Q+A: Why and how is the EU leaning on credit raters?

BRUSSELS (BestGrowthStock) – The European Union is exploring a second wave of rules to control credit rating agencies, amid what some analysts see as a political campaign to intimidate the industry and discourage the downgrading of fragile EU countries.


Investors remain nervous about the creditworthiness of countries like Ireland, and the cost of insuring Irish debt against default has risen to record highs. That casts doubt on its ambitions to borrow on debt markets next year.

Officials in Brussels are worried that any further upset, such as a downgrade of the country’s credit rating, could push borrowing costs unfeasibly high and ultimately force a reluctant Dublin to tap an emergency EU safety scheme.

They are eager to prevent a repeat of Standard & Poor’s demotion of Greece to “junk” status earlier this year, which aggravated attempts to mount a rescue package for Athens and win back confidence in the euro currency.

Europe’s politicians have been openly critical of the credit rating agencies and last month summoned executives including Moody’s chief Michel Madelain and S&P’s President Deven Sharma for a grilling before finance ministers.

The European Commission has told the agencies to watch their step when judging a country’s financial health, saying it will probe their work and could even set up a rival rating agency.

Belgian Finance Minister Didier Reynders, whose country currently holds the rotating EU presidency, recently called for fines if rating agencies make the wrong call.

Independent experts have derided attempts to control the sector. “Breaking the thermometer is nonsense,” said Nicolas Veron of Brussels think-tank Bruegel.


The EU has already introduced rules that will require ratings agencies to register with a new European watchdog to be set up early next year.

The law gives the European Securities and Markets Authority the power to levy multi-million euro fines, and the muscle to launch raids on an agency’s premises to probe its work.

The EU watchdog will not be able to question a downgrade, but could object to the way it was arrived at, by challenging whether or not analysts considered all relevant factors.

Although the new watchdog, which is controlled by EU country supervisors, may resist pressure from European capitals, the ratings industry fears political interference as it prepares applications for registration to work in Europe.


Michel Barnier, the European commissioner in charge of financial reform, aims to change the rules for rating agencies again next year, and begins industry consultations this week.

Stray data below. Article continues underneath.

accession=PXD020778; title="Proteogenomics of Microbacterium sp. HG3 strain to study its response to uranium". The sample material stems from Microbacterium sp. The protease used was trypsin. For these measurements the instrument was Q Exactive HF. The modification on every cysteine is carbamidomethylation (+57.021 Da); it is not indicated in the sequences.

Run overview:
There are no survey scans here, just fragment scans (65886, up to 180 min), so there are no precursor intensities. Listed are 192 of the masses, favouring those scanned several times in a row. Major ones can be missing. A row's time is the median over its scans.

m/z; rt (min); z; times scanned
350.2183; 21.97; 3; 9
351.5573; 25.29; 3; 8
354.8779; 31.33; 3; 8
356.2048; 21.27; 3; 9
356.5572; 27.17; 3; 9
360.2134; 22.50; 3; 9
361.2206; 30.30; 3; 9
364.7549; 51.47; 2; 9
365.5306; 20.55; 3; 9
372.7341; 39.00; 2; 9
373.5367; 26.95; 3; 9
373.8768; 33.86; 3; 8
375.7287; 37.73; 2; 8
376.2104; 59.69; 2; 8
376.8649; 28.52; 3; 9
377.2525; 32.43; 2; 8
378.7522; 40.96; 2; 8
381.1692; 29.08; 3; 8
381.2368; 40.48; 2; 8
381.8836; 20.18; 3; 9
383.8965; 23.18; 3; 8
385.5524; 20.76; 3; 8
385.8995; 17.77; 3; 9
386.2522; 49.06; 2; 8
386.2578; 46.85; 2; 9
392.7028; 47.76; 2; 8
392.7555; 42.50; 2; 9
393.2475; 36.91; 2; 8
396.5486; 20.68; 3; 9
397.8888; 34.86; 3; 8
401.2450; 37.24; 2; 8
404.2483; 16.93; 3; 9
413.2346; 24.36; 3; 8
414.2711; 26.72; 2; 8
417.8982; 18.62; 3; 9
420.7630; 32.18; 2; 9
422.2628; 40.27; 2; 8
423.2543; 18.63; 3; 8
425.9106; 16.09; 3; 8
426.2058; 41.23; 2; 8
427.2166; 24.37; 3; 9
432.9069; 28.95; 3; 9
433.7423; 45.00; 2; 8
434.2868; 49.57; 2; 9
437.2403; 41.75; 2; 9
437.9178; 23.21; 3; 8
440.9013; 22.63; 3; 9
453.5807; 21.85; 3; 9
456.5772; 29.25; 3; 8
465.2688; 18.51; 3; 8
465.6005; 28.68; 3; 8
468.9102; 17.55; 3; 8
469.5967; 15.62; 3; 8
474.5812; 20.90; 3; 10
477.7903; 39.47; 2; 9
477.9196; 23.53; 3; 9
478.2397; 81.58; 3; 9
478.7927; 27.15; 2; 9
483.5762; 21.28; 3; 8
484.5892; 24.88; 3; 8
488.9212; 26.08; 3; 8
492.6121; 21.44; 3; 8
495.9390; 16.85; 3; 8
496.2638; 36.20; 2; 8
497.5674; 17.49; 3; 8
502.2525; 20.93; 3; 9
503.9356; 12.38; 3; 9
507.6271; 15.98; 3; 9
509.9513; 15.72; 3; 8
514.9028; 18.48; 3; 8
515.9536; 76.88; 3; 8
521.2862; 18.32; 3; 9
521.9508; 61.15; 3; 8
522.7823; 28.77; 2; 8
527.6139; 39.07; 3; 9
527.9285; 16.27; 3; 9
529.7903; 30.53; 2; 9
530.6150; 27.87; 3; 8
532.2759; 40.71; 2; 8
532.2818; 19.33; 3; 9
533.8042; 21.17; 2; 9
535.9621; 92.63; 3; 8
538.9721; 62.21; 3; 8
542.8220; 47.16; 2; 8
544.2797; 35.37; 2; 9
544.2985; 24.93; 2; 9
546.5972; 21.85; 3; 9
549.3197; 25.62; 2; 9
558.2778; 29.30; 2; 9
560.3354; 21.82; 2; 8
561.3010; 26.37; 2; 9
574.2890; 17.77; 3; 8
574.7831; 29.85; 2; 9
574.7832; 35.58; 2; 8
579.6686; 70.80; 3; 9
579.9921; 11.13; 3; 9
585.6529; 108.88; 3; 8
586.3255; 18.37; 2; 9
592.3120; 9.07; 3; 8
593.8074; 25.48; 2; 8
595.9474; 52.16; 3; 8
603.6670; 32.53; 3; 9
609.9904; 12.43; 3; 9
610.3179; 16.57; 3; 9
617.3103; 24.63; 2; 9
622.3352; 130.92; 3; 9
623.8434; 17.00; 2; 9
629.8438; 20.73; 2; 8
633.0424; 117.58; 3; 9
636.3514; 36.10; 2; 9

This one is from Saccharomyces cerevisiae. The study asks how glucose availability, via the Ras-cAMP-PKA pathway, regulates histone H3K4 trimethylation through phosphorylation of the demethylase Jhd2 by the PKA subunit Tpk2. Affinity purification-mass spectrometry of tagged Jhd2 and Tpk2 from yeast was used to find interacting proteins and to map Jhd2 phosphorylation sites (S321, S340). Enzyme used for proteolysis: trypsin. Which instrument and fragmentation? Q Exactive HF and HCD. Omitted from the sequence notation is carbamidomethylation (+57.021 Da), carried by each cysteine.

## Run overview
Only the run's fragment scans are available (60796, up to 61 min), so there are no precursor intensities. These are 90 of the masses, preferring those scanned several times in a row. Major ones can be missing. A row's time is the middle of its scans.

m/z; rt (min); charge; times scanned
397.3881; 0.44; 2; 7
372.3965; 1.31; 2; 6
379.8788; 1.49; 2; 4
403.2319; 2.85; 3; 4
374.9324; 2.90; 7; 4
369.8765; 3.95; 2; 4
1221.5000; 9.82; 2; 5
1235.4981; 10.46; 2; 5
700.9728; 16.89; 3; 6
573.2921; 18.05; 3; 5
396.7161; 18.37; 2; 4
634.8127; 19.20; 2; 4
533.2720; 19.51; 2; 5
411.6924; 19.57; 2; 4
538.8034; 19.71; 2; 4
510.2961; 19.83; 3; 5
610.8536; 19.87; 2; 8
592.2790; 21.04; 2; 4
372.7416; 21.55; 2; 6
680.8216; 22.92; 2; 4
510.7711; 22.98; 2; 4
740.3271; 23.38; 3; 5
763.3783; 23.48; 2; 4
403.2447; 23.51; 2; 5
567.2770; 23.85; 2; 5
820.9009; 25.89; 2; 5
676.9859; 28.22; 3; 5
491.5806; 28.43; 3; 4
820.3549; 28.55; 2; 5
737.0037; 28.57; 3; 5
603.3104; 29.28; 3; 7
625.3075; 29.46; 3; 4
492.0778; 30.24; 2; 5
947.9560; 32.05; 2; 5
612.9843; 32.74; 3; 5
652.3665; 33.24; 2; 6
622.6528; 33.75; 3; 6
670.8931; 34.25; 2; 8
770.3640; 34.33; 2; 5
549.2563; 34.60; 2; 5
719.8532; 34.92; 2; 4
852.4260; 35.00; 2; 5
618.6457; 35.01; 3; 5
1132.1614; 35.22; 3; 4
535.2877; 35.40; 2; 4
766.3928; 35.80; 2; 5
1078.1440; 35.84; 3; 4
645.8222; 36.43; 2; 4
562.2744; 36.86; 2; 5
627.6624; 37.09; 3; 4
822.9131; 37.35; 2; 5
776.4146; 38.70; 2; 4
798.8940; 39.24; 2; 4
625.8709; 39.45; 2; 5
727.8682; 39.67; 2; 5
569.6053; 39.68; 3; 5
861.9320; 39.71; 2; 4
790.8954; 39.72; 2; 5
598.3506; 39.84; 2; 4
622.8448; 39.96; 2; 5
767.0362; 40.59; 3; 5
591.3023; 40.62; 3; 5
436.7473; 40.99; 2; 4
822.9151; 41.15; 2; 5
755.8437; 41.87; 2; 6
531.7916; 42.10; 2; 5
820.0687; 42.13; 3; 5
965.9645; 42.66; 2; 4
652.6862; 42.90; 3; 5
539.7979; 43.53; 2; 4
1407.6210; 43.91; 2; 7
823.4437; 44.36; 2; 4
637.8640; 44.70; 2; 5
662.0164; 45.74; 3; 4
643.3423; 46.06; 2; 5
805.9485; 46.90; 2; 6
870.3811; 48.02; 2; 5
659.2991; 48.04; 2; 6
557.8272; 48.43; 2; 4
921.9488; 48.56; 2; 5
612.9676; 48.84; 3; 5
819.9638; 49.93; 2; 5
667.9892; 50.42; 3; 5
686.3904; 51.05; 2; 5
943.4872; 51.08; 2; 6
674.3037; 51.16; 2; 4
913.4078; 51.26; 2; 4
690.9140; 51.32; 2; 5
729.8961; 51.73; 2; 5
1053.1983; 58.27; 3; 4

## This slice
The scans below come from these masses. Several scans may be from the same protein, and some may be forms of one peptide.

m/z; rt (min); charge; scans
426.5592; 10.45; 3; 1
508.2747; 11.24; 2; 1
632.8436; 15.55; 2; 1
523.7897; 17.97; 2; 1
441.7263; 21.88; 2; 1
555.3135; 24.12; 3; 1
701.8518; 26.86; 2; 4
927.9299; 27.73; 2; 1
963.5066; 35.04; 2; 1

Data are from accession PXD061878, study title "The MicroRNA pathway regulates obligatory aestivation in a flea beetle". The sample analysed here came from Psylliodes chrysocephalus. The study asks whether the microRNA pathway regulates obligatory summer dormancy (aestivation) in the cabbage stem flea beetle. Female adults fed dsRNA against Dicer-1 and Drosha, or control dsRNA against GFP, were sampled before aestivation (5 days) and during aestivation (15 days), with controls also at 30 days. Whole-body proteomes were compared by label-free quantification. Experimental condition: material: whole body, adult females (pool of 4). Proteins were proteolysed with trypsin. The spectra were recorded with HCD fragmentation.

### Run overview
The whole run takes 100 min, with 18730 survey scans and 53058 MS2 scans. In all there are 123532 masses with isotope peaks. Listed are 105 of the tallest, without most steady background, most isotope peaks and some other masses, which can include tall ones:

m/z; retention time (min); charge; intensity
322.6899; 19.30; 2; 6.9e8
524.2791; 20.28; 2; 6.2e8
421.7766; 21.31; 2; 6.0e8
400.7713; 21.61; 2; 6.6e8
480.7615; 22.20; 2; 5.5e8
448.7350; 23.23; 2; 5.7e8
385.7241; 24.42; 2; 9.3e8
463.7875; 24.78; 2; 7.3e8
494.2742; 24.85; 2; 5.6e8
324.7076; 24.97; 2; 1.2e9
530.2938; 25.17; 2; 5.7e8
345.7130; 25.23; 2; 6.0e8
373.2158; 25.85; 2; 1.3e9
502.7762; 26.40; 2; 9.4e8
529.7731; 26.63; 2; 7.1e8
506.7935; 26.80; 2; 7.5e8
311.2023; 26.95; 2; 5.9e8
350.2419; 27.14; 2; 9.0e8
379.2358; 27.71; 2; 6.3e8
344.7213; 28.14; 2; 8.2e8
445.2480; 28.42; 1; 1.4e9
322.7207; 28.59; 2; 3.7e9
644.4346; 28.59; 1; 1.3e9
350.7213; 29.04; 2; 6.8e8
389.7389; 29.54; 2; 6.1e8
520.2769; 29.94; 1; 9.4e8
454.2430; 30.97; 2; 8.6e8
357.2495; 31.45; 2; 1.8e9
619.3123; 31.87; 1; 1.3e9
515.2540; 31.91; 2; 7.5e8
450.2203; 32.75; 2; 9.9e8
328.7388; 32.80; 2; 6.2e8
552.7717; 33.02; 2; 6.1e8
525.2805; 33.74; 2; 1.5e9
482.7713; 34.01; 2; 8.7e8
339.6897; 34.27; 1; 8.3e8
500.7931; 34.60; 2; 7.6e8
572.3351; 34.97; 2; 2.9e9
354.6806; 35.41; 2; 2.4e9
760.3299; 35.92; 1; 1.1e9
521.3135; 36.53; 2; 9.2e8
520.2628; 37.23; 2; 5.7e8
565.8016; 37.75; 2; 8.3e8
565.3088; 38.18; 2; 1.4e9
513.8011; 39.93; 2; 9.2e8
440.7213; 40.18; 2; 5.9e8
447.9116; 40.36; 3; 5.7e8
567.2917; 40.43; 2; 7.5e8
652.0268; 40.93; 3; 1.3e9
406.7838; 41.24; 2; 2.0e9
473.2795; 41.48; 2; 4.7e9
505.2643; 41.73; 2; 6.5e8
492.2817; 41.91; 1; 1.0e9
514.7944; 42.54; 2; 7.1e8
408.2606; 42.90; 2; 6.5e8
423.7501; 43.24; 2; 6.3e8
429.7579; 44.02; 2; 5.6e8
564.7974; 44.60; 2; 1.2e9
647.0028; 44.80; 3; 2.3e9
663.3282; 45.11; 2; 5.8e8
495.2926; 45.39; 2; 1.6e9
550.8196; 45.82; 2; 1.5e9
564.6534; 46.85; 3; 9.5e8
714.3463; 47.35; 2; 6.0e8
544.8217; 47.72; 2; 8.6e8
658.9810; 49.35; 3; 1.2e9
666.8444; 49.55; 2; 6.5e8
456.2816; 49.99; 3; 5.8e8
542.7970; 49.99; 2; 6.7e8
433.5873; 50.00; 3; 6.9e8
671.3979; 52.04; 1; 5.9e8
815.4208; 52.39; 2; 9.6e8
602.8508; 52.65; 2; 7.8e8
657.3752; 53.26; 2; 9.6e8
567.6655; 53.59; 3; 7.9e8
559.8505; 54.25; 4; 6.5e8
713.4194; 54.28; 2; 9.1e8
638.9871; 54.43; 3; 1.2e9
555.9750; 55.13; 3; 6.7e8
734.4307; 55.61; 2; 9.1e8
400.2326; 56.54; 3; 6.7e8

The agencies are worried they could be stopped from rating European countries or that their publication could be curbed.

Barnier is also considering the creation of an EU rating agency to challenge the dominance of S&P, Moody’s Corp. and Fitch Ratings.

S&P and Moody’s are based in the United States. Fitch, though owned by Fimalac of France, is perceived by some to have strong U.S. links, with its chief executive based in New York.

Just as Washington has done, Barnier wants to dismantle rules that use credit ratings to determine how much regulatory capital a bank needs to set aside to cover lending risks.

There is also a question over whether ratings of U.S. firms like S&P would be recognized in Europe under the new EU regime.


Direct comparisons are hard to draw between Greece, whose credibility was destroyed after it faked economic data, and Ireland, which some analysts view as a more agile economy.

Both are struggling with debt mountains as big as their annual economic output, but their ratings are quite different.

S&P and Moody’s rate Greek debt as junk, on a par with countries like Pakistan. Ireland is rated many notches higher by both agencies, although each has its rating under review for a possible downgrade, and remains solidly investment-grade.

While many in the industry acknowledge there is political pressure to be softer on struggling European states, they insist ratings are not being influenced.

“If that were to become investor perception, that would be very dangerous for them,” said Bruegel’s Veron.

A spokesman for S&P underlined its independence: “If we believe creditworthiness has changed, our duty to investors is to say it as we see it.”

Moody’s says it also disregards borrower identity: “Moody’s ratings are our view on an issuer’s credit risk. They are both objective and unbiased, regardless of who the issuer is.”

Q+A: Why and how is the EU leaning on credit raters?